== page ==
Abstract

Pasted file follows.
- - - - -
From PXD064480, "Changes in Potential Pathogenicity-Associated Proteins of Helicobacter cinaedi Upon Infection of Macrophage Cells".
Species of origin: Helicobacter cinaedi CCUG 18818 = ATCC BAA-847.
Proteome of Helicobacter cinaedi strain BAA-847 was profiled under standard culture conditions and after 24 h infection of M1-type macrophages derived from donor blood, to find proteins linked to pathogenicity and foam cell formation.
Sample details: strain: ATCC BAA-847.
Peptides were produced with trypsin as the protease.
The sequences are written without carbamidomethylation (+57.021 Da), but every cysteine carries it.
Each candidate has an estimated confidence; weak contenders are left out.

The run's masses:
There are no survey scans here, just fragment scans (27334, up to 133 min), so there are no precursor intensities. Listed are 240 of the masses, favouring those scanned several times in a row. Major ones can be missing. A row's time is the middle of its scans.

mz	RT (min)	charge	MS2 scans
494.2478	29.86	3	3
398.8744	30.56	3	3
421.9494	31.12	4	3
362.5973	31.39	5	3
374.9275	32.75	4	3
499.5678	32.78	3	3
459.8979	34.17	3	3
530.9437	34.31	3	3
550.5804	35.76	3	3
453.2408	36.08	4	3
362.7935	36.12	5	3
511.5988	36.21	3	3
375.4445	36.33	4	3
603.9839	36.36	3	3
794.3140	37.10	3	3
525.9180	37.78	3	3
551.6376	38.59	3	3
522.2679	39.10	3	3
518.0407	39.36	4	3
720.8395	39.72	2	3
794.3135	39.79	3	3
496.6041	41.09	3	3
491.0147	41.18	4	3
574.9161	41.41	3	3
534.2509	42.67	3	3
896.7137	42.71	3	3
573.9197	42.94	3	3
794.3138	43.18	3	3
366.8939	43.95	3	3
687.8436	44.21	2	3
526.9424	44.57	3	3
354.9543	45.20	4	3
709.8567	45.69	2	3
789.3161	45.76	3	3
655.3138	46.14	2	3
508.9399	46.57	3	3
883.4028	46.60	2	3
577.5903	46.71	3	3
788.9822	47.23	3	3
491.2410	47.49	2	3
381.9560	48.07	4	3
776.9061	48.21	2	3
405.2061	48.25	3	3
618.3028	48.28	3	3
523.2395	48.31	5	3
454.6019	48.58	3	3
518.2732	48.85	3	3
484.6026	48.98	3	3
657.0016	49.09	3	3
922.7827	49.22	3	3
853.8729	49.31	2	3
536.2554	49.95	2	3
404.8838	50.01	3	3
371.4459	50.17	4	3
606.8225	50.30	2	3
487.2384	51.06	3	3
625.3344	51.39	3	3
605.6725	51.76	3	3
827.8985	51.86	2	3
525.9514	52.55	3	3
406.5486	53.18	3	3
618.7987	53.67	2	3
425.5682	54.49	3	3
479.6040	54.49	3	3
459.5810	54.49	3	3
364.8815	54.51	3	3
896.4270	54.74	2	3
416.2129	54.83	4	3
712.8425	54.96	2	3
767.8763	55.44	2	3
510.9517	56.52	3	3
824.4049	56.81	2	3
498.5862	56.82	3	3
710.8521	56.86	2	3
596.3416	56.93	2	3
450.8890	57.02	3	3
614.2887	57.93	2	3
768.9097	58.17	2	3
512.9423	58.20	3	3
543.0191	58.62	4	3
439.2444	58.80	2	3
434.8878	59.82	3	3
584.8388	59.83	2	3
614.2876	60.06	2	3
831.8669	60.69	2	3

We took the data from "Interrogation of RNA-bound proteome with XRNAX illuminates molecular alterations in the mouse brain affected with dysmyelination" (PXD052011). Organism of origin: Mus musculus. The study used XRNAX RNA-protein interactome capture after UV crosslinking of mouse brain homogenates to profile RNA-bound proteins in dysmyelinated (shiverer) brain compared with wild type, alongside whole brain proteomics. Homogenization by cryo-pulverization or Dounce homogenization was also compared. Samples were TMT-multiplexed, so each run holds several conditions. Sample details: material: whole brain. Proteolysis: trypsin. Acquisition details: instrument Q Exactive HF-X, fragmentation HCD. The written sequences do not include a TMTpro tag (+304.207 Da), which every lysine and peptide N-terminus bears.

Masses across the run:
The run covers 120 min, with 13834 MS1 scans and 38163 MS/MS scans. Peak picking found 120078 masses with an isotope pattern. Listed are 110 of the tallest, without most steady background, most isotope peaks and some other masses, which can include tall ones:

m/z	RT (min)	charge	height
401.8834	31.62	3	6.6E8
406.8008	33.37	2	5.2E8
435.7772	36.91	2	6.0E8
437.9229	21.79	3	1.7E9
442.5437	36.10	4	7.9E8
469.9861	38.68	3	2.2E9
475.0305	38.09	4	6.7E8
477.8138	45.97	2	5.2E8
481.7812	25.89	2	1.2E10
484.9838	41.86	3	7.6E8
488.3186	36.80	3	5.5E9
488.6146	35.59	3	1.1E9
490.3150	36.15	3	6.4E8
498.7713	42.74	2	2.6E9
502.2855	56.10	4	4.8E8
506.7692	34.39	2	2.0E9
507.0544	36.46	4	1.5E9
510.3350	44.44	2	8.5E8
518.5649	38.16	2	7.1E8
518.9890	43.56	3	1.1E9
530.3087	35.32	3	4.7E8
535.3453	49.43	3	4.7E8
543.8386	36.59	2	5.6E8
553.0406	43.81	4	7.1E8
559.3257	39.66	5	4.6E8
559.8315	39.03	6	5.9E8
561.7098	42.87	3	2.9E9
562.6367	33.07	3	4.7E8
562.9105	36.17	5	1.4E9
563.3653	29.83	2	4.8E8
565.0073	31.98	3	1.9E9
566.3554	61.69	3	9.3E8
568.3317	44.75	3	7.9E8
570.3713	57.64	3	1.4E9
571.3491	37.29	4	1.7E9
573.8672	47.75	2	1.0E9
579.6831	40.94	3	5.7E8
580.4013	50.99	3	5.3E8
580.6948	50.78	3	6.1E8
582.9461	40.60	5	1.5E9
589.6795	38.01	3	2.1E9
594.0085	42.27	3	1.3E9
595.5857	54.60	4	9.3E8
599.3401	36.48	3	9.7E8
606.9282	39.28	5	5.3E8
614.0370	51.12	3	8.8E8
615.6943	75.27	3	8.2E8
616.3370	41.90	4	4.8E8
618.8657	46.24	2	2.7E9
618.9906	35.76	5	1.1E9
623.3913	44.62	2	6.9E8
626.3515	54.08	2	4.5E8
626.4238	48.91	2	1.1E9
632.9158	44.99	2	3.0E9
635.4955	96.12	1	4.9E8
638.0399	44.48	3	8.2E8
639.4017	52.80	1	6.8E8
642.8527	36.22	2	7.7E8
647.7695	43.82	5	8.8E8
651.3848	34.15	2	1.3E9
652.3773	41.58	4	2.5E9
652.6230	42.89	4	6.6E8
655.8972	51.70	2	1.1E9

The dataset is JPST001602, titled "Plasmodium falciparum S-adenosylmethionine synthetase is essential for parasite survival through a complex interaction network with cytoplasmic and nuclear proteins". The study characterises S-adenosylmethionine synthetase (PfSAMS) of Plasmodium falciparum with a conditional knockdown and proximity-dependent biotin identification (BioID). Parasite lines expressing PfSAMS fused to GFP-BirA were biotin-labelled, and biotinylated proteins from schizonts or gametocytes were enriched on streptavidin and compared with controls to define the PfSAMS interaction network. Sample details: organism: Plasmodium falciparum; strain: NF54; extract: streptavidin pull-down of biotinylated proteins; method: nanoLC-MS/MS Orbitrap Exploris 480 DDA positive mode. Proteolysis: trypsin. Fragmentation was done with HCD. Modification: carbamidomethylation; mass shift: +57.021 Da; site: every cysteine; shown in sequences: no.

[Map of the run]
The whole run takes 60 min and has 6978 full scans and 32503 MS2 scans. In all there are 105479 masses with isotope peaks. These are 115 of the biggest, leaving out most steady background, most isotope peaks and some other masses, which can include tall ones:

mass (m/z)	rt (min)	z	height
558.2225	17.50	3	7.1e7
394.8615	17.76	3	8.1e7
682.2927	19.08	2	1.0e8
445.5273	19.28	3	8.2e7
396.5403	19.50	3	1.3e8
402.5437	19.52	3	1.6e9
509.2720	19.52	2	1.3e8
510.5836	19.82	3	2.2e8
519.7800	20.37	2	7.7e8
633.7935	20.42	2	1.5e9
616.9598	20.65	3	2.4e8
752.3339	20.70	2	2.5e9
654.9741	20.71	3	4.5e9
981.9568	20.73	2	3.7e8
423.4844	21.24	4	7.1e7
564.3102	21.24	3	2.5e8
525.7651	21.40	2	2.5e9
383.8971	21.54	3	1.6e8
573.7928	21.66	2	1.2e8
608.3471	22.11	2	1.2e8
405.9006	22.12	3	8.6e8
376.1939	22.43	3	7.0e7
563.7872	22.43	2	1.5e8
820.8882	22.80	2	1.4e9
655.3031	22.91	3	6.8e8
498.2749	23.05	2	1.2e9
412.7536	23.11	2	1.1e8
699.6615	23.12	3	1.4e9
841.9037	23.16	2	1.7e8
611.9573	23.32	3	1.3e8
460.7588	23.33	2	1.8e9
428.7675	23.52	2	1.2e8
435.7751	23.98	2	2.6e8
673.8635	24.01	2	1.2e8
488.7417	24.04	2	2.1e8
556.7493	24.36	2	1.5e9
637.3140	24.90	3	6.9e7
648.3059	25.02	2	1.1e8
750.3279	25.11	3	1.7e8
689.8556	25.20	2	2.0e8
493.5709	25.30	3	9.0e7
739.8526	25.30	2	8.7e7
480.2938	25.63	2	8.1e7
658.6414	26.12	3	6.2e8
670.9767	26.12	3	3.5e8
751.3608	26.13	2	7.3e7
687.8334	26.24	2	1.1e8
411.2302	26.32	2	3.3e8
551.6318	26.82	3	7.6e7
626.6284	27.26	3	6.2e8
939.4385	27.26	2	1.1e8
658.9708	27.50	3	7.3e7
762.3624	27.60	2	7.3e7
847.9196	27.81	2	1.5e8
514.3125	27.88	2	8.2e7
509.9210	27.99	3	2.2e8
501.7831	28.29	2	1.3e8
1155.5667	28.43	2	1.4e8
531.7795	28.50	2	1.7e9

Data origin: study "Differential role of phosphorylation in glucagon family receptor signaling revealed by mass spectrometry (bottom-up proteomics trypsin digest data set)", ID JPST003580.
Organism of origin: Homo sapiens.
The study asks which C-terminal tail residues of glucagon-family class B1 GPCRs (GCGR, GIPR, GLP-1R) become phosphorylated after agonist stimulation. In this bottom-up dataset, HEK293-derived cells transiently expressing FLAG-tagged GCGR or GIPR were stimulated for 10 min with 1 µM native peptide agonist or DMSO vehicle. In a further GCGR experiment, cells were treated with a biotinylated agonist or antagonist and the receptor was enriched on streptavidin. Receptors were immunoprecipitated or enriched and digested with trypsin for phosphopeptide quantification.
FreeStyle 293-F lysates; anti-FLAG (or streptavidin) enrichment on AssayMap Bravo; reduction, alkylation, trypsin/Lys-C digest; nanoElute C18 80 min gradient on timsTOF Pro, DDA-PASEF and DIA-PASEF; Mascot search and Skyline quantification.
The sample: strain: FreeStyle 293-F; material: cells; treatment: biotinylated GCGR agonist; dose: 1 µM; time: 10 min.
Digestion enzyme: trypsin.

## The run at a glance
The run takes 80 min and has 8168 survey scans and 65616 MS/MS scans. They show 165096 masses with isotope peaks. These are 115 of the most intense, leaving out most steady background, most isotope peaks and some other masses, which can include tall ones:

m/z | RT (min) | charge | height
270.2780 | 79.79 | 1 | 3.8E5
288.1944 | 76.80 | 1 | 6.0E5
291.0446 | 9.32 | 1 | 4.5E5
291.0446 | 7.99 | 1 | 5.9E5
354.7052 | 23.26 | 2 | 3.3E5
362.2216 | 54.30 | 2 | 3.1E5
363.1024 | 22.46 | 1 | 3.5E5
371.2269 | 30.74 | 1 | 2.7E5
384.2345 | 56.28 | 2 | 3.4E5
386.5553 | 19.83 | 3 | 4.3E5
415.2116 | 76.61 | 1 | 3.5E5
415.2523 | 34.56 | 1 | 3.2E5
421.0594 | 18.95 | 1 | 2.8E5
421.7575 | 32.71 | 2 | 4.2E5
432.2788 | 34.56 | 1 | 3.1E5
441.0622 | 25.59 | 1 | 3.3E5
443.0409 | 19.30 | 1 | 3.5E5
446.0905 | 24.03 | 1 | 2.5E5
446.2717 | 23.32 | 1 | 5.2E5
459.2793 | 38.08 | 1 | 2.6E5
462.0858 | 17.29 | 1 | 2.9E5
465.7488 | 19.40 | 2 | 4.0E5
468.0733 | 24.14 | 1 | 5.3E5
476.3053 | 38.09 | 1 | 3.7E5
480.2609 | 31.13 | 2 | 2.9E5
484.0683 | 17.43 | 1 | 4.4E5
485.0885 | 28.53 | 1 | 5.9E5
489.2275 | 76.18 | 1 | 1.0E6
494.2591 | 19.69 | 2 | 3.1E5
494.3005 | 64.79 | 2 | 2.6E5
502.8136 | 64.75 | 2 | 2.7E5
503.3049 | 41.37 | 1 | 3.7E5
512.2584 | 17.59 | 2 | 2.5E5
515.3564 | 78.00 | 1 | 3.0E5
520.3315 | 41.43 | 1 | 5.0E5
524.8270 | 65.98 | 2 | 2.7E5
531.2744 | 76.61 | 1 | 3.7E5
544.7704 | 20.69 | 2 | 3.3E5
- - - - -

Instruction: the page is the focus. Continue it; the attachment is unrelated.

A large number of specimens (∼500) of the hyolithid Hallotheca cf. aclis (Hall) were collected from the Middle Devonian Arkona Shale at Hungry Hollow, Ontario, Canada. This is an unusually large sample for Devonian hyolithids and only the second record of hyolithids from the Michigan Basin. Furthermore, the conchs of seven specimens are bored, and the holes are single, complete, circular in plan view, and with their long axes perpendicular to the walls of the conch. These traits and the fact that the holes are stereotyped with respect to the side of the conch—all occur on the venter—are consistent with a predatory origin of the holes. Although bored specimens represent only ∼1% of the sample, this record expands the taxonomic breadth of bored prey during the middle Paleozoic, a time previously recognized as characterized by intensification of predator-prey interactions.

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